“There are five contemporary art museums in Berlin. I would love to go to a contemporary art museum. I won’t go,” she said. “It’s hard, you know, because I can look at something and there are five people in front looking at me. I’m not complaining, it’s very good but I miss a lot of art.”

Streep, who has appeared in more than 40 films, captured a best actress Oscar for “Sophie’s Choice” in 1982 and for best supporting actress in “Kramer vs Kramer” in 1979.

The Berlin festival is showing a retrospective of Streep’s top films in honour of her Golden Bear.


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EXPLAINED: Berlin’s latest Covid rules

In response to rapidly rising Covid-19 infection rates, the Berlin Senate has introduced stricter rules, which came into force on Saturday, November 27th. Here's what you need to know.

A sign in front of a waxing studio in Berlin indicates the rule of the 2G system
A sign in front of a waxing studio indicates the rule of the 2G system with access only for fully vaccinated people and those who can show proof of recovery from Covid-19 as restrictions tighten in Berlin. STEFANIE LOOS / AFP

The Senate agreed on the tougher restrictions on Tuesday, November 23rd with the goal of reducing contacts and mobility, according to State Secretary of Health Martin Matz (SPD).

He explained after the meeting that these measures should slow the increase in Covid-19 infection rates, which was important as “the situation had, unfortunately, deteriorated over the past weeks”, according to media reports.

READ ALSO: Tougher Covid measures needed to stop 100,000 more deaths, warns top German virologist

Essentially, the new rules exclude from much of public life anyone who cannot show proof of vaccination or recovery from Covid-19. You’ll find more details of how different sectors are affected below.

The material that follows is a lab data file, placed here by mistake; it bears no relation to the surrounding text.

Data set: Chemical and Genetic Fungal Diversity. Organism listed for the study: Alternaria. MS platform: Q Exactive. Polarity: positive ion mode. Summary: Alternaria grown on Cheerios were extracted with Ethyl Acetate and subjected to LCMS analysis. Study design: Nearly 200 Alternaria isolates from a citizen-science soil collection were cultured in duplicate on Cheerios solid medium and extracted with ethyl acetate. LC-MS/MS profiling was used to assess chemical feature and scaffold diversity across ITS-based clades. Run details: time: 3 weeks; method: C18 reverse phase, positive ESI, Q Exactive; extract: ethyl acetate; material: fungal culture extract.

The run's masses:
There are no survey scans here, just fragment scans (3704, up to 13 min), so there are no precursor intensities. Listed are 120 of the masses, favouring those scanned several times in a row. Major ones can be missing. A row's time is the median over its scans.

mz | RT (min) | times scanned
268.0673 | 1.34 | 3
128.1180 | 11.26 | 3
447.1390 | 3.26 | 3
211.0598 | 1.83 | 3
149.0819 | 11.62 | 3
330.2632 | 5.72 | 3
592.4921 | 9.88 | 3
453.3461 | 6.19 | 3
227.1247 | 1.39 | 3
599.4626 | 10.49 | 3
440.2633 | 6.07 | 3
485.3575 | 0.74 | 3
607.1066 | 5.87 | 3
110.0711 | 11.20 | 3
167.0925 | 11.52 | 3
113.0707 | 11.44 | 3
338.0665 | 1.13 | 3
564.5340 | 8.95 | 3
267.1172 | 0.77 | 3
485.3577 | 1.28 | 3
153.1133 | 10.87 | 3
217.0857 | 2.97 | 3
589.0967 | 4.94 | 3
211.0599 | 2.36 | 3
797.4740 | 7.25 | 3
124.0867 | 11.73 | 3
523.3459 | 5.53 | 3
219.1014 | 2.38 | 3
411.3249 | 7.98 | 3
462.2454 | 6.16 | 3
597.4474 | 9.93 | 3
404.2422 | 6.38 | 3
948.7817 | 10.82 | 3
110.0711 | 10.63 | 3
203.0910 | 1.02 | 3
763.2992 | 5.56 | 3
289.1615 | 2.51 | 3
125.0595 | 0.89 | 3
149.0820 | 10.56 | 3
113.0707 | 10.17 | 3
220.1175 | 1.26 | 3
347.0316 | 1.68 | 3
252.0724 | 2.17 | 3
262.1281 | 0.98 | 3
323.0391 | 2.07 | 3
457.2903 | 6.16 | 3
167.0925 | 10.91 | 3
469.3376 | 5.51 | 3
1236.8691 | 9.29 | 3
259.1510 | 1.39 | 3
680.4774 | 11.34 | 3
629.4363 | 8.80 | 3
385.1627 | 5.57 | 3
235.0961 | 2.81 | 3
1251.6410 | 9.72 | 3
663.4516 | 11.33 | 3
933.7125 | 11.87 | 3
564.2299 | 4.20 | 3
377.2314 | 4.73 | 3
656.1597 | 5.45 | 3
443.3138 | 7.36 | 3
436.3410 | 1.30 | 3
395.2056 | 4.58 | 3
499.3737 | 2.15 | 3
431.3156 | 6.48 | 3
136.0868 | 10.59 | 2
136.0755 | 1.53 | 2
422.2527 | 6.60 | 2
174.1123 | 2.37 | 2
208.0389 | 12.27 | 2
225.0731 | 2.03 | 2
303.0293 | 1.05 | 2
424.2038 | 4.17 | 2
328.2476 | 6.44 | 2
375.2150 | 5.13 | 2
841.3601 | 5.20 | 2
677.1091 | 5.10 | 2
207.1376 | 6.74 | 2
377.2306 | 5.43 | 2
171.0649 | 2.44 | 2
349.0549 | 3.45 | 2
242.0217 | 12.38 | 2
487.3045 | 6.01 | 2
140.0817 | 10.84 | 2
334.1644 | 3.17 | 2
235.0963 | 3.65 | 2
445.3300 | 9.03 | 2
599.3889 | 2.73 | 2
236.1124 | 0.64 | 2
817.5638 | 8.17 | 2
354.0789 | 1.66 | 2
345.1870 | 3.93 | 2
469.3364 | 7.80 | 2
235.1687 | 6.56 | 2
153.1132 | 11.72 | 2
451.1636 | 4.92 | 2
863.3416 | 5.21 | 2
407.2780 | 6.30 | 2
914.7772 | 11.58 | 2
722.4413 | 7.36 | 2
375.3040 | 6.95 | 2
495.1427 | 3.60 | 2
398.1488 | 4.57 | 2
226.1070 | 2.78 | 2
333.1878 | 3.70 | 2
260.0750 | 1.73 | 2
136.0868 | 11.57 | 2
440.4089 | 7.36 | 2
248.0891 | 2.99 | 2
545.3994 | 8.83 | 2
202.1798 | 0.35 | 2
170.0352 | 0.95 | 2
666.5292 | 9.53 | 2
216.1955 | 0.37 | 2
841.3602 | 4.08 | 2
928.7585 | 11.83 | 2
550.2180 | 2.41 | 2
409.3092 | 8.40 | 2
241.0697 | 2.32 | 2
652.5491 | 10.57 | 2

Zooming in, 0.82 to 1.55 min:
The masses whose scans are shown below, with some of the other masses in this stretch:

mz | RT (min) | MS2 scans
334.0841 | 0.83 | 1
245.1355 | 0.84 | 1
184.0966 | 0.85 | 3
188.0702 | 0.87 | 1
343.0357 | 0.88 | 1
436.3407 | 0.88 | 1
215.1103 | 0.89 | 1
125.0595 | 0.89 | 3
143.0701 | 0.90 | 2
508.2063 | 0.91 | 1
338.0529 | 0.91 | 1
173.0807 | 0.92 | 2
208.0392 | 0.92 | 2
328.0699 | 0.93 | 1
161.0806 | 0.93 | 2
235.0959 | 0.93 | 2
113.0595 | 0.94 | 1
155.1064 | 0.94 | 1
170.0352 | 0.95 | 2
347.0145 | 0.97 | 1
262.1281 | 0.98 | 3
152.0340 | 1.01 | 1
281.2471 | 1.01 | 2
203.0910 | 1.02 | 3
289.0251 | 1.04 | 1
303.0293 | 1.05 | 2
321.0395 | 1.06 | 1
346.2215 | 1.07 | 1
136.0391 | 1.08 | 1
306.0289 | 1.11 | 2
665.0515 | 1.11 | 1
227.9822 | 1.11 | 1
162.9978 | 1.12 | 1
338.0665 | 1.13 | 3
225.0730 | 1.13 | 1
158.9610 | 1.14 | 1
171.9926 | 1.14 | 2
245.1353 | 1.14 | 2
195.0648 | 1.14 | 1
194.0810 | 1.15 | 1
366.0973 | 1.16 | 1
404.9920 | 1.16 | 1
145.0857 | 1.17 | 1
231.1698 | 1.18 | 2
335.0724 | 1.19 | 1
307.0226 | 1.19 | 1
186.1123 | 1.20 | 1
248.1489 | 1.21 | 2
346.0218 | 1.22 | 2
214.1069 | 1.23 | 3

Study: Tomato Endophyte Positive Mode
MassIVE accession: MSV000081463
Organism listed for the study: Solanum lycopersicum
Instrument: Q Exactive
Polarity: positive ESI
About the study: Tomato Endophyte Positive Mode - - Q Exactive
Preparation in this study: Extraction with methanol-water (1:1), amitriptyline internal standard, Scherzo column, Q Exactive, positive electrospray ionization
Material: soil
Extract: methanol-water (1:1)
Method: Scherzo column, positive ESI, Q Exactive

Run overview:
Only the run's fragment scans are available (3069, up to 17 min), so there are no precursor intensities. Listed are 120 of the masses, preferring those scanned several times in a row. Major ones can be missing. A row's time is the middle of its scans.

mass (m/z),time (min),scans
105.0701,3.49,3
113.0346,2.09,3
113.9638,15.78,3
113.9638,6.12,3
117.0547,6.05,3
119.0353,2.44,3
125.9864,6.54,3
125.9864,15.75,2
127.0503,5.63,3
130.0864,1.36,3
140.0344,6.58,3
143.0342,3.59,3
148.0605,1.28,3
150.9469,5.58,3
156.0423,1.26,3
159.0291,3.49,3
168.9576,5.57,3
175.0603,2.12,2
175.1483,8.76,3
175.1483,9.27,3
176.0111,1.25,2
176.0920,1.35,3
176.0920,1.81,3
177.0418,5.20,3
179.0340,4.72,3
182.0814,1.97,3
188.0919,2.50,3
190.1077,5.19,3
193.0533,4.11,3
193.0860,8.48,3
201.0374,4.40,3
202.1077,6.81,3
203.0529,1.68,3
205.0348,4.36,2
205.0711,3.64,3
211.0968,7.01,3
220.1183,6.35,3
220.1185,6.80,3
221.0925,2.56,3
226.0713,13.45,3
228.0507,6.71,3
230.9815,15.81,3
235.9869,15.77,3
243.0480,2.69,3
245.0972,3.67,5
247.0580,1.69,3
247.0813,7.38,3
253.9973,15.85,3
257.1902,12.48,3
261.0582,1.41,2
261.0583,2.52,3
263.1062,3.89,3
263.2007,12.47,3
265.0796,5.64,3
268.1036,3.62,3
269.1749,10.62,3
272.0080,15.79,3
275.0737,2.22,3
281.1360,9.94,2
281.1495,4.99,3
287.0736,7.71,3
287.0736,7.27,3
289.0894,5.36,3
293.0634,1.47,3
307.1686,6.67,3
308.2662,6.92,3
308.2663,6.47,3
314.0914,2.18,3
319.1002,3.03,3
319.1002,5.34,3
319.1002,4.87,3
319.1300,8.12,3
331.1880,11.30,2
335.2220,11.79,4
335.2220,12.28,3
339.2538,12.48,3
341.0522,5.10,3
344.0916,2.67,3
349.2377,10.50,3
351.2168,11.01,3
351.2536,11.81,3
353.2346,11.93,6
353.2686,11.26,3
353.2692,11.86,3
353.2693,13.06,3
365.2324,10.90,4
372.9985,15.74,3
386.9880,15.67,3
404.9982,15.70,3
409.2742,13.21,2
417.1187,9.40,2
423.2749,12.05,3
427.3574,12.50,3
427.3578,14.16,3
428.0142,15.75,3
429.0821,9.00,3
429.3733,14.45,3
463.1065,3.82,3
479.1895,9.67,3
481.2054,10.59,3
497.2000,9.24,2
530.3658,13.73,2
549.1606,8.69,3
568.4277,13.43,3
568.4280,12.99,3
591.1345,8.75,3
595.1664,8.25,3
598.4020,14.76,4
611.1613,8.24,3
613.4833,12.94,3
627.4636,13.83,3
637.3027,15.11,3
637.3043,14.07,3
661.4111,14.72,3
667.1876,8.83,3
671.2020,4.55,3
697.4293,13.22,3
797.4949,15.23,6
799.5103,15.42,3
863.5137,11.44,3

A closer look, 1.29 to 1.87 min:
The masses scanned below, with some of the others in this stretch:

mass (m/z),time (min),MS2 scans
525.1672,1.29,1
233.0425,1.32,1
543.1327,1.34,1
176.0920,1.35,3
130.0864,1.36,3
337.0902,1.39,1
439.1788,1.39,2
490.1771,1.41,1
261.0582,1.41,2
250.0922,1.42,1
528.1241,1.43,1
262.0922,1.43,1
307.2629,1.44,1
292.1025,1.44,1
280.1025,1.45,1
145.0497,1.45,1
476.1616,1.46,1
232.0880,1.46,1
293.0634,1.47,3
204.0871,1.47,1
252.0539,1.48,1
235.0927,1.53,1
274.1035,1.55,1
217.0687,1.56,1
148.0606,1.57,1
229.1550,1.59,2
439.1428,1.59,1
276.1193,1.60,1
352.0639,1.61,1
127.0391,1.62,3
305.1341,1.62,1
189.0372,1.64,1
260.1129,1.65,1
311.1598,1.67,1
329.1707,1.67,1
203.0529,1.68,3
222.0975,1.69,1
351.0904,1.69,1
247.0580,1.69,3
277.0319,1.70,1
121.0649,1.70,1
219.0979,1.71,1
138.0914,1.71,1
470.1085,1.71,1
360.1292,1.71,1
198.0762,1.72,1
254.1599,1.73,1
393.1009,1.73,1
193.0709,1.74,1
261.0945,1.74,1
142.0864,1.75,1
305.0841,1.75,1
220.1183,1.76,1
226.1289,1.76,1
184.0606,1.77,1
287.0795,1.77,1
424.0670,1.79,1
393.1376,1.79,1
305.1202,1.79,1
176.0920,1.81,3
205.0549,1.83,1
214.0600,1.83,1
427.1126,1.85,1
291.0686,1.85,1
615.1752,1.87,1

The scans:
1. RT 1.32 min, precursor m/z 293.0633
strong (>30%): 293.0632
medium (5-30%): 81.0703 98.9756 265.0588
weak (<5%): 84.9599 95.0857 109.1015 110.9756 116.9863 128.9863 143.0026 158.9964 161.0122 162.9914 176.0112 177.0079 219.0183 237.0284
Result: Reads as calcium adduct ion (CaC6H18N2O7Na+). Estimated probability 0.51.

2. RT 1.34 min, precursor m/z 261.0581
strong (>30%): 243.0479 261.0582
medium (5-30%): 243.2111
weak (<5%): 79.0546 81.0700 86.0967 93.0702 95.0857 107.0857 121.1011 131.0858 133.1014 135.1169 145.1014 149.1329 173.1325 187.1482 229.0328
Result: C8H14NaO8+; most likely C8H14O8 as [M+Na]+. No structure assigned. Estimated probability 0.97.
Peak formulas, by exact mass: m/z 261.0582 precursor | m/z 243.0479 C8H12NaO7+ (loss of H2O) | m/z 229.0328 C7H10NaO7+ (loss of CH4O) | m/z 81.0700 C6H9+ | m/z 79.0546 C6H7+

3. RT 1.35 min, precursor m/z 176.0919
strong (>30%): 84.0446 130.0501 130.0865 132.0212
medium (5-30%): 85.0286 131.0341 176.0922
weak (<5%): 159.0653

If you haven’t been vaccinated or recovered (2G – geimpft (vaccinated) or genesen (recovered)) from Covid-19, then you can only go into shops for essential supplies, i.e. food shopping in supermarkets or to drugstores and pharmacies.

Many – but not all – of the rules for shopping are the same as those passed in the neighbouring state of Brandenburg in order to avoid promoting ‘shopping tourism’ with different restrictions in different states.

2G applies here, too, as well as the requirement to wear a mask with most places now no longer accepting a negative test for entry. Only minors are exempt from this requirement.

Sport, culture, clubs
Indoor sports halls will off-limits to anyone who hasn’t  been vaccinated or can’t show proof of recovery from Covid-19. 2G is also in force for cultural events, such as plays and concerts, where there’s also a requirement to wear a mask. 

In places where mask-wearing isn’t possible, such as dance clubs, then a negative test and social distancing are required (capacity is capped at 50 percent of the maximum).